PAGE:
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Days before voters outside Turkey can begin casting their ballots in the country's parliamentary and presidential elections, DW and German daily "Taz" held a panel talk in Berlin on the many issues surrounding the vote.
The state of German-Turkish relations needed no real introduction at Monday night's "Germany and Us" talk. Since the failed coup attempt against President Recep Tayyip Erdogan on July 15, 2016, and the ongoing crackdown that ensued, diplomatic ties between Ankara and Berlin have looked at times to be completely severed. With German citizens arrested, threats of sanctions from Berlin, and comparisons of European politicians to Nazis, mutual mistrust and diplomatic conflicts have flared up in quick succession over the past three years.
Sitting on the panel in central Berlin was Deutsche Welle Editor-in-Chief Ines Pohl, reporter at Germany's Die Zeit newspaper Özlem Topcu, Berlin correspondent of 40 years for Turkey's Hurriyet, Ahmet Külahci, and Cihan Sinanoglu from the group Turkish Communites in Germany (TGD).
Cihan Sinanoglu (Turkish Communites in Germany), Ines Pohl (DW Editor in Chief) and Ahmet Külahçı (Hurriyet)
"So, under what circumstances is Turkey heading into the June 24 election?" asked panel host Ebru Tasdemir. Unprecedented was the general consensus. Never in the 16 years that the ruling Justice and Development Party (AKP) has been in power has it called early elections. But why now? Calling the election on April 18, Erdogan said "developments of historical importance in our region," were behind the decision, as well as "the cross-border operation we're carrying out in Syria."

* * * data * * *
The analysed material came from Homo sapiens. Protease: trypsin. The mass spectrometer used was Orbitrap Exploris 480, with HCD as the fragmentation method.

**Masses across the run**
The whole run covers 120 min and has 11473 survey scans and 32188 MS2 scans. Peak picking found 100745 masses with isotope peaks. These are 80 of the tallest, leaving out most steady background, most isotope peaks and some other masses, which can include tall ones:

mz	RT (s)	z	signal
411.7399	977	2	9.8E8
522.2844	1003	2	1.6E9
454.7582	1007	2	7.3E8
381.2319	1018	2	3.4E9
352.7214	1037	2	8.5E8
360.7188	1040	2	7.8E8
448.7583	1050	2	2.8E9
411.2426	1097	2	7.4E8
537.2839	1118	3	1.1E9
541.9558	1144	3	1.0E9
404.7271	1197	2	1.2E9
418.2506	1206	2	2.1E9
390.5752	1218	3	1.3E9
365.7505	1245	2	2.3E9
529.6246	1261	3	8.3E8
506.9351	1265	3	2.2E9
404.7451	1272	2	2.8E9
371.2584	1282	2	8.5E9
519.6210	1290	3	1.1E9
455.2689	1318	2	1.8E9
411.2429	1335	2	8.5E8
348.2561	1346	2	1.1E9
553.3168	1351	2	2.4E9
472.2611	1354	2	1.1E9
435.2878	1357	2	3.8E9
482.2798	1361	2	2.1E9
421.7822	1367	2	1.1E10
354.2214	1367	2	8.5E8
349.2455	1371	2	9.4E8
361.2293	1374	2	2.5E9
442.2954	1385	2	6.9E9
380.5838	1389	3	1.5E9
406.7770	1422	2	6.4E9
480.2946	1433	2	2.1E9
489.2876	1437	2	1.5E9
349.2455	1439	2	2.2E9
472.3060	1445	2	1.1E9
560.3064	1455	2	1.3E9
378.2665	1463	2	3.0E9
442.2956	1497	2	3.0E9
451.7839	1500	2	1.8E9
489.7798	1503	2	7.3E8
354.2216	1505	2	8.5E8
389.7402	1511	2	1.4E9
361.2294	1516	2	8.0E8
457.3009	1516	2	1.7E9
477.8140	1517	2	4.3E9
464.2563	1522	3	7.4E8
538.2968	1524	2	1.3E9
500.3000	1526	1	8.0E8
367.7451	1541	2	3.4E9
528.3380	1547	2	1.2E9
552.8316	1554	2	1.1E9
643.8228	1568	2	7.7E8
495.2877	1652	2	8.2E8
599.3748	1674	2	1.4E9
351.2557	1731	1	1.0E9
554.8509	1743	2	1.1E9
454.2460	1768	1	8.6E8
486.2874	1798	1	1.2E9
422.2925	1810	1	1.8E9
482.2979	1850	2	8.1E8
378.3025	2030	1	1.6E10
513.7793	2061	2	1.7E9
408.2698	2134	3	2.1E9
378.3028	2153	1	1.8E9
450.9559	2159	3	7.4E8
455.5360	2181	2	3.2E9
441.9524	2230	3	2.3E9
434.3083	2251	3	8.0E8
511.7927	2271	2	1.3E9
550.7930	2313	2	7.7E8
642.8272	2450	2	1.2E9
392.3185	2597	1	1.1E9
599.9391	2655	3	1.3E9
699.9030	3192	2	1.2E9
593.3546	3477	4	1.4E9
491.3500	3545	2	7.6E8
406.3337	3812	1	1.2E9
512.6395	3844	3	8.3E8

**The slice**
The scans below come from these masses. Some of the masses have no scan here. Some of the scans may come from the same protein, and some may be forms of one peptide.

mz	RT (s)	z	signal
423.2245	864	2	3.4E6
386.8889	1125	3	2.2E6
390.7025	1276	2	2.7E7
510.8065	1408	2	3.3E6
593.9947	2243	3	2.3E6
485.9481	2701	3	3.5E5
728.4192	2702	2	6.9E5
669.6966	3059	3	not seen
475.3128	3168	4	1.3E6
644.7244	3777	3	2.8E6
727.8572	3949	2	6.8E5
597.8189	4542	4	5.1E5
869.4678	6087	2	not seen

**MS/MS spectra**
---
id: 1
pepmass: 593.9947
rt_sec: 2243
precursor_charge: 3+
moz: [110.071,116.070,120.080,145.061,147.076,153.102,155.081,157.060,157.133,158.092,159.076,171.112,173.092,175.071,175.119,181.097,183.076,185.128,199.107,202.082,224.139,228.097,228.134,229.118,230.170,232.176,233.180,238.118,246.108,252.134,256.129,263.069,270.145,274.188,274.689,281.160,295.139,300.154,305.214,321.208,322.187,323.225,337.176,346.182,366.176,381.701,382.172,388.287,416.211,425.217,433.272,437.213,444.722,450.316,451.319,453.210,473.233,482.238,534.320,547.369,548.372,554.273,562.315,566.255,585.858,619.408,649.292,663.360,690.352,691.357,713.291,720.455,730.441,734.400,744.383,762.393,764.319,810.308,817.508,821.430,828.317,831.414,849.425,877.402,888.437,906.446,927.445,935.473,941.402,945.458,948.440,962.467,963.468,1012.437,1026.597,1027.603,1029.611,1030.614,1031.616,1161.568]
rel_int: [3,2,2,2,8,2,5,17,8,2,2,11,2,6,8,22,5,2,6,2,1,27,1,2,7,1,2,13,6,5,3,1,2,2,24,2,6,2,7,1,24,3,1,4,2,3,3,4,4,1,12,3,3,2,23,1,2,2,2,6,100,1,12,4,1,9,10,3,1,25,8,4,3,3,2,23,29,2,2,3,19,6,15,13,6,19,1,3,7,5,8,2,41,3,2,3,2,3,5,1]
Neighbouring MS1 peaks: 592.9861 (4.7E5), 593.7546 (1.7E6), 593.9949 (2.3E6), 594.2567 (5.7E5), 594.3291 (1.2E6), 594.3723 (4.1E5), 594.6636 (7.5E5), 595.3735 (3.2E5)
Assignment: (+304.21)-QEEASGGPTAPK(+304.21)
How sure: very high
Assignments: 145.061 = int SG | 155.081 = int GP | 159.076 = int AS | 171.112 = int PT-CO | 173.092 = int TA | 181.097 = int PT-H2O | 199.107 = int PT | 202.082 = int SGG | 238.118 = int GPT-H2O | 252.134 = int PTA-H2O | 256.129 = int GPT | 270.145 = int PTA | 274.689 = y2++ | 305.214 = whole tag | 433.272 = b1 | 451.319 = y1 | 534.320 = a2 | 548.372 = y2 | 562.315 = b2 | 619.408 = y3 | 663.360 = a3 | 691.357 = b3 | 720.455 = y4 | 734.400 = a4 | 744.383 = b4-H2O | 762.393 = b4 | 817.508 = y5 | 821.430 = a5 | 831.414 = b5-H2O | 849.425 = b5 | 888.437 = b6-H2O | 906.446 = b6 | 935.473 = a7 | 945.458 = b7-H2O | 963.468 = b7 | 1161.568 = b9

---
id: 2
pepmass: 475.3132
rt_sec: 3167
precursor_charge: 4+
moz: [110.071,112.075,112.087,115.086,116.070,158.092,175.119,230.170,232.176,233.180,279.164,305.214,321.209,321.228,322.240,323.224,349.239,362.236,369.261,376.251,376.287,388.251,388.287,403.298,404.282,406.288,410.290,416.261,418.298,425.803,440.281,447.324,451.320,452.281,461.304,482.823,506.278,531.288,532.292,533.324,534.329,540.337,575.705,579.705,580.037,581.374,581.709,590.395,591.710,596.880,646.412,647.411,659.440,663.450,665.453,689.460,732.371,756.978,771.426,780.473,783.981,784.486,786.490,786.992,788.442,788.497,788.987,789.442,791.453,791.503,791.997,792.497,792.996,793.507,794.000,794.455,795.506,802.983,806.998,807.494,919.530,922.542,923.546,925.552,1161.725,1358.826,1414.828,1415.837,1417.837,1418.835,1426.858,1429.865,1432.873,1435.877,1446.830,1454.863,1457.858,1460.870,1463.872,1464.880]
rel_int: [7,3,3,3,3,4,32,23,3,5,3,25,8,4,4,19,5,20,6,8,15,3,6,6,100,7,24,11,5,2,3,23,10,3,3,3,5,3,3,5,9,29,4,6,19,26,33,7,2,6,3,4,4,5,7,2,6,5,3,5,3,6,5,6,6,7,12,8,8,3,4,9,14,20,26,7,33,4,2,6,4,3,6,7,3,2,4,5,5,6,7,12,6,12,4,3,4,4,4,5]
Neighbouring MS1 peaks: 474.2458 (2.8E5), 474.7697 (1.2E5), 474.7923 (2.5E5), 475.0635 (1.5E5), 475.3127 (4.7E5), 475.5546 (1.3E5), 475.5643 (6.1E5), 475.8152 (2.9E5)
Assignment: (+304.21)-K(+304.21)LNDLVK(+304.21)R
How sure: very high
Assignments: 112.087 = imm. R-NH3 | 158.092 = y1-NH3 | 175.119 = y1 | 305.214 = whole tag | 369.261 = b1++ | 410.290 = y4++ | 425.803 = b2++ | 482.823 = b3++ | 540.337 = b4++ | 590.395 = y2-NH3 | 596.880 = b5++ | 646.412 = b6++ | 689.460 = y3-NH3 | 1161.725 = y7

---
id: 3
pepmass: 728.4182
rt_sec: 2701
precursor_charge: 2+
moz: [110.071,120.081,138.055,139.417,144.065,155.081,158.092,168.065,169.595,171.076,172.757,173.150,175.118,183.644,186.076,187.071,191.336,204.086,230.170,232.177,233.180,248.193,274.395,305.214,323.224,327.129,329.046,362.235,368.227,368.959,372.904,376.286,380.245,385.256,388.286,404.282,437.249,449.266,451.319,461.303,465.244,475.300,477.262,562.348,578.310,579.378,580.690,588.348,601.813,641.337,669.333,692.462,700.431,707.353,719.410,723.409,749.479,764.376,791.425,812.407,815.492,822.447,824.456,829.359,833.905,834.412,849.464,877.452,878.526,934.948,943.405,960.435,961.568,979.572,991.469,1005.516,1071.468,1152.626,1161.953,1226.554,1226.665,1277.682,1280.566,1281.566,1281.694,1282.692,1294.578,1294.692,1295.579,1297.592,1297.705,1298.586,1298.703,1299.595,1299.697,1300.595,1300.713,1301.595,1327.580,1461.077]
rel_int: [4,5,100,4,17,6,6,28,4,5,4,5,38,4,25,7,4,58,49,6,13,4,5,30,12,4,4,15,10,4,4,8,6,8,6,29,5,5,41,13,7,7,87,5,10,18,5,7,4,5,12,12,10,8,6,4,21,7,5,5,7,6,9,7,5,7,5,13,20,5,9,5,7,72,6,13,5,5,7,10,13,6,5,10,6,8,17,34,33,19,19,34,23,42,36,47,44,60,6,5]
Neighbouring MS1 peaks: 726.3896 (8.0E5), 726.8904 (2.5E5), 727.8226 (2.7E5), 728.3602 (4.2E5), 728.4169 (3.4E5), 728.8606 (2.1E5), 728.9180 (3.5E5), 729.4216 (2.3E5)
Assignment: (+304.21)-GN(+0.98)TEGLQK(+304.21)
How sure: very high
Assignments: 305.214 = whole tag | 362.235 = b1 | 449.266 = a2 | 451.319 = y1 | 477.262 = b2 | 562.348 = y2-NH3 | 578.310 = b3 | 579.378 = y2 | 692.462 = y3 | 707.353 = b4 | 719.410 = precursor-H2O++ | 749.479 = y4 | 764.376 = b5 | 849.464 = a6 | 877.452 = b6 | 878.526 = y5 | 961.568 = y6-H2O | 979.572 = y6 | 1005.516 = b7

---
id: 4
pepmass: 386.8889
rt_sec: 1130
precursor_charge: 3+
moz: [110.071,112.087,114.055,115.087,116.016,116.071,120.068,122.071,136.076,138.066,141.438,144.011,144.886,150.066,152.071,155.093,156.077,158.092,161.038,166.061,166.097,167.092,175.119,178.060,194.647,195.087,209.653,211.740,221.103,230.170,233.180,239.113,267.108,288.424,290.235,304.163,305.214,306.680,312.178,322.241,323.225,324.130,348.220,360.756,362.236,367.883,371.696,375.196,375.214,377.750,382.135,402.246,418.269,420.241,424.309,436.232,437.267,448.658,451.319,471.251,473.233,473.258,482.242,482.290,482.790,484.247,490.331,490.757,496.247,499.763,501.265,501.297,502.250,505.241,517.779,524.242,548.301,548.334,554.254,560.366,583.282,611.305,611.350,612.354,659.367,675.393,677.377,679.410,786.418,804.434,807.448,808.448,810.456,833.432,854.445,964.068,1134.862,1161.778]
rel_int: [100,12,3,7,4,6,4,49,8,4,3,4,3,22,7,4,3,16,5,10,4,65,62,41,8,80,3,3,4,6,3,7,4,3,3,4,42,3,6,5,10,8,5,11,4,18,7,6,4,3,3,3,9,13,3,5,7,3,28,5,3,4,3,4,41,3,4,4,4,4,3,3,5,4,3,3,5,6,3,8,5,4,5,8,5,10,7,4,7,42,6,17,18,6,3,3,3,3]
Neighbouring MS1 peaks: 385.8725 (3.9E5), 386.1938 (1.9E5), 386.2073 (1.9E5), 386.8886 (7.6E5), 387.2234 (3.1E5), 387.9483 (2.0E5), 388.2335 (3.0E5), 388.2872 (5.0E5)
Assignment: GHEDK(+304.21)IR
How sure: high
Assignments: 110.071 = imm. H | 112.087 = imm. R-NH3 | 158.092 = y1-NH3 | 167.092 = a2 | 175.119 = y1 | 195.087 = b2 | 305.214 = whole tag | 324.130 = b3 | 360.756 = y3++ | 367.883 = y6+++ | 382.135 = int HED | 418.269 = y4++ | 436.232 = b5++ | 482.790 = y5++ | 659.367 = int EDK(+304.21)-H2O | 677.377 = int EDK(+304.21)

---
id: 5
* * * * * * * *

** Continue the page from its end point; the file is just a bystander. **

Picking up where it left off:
End of the economic miracle?
Analysts, however, have a different theory. Since Erdogan's AKP swept to victory in 2002, Turkey enjoyed somewhat of an economic miracle: gross domestic product was tripled, more than $220 billion in foreign investment flooded the Turkish markets and inflation was back in single figures.
But as Turkey makes its transition from a parliamentary democracy to an executive presidential system, the country is fast approaching an economic crisis: investors are losing confidence, tourists are staying away and the lira currency is rapidly losing value. Better now for Erdogan to send Turkey to the polls 18 months earlier than planned than risk seeking election during an economic downturn.
Read more: Turkey's low-interest time bomb
The upcoming election has also seen the formation of an unusual alliance among Turkey's opposition, with the Republican People's party (CHP), the Iyi (Good) party, the Islamist Saadet party (SP) and the Democrat Party (DP) all joining forces in the hope of preventing Erdogan from securing wide-ranging executive powers.
The opposition alliance is a "smart move" politically, said Pohl, DW Editor-in-Chief. "But whether they could really form a coalition is another question," she added.
'Erdogan is like the AKP's magician'
The result of this month's presidential and parliamentary elections will also see the constitutional amendments that were passed following the 2017 referendum come into full force.
Die Zeit reporter, Topcu, said the result of the two votes could turn out differently, with Erdogan faring better in the presidential election that in the parliamentary vote.
"Without Erdogan, the AKP would just be another party. He's like the magician that gives the party its power," she said, suggesting that the opposition alliance could potentially win a majority in parliament.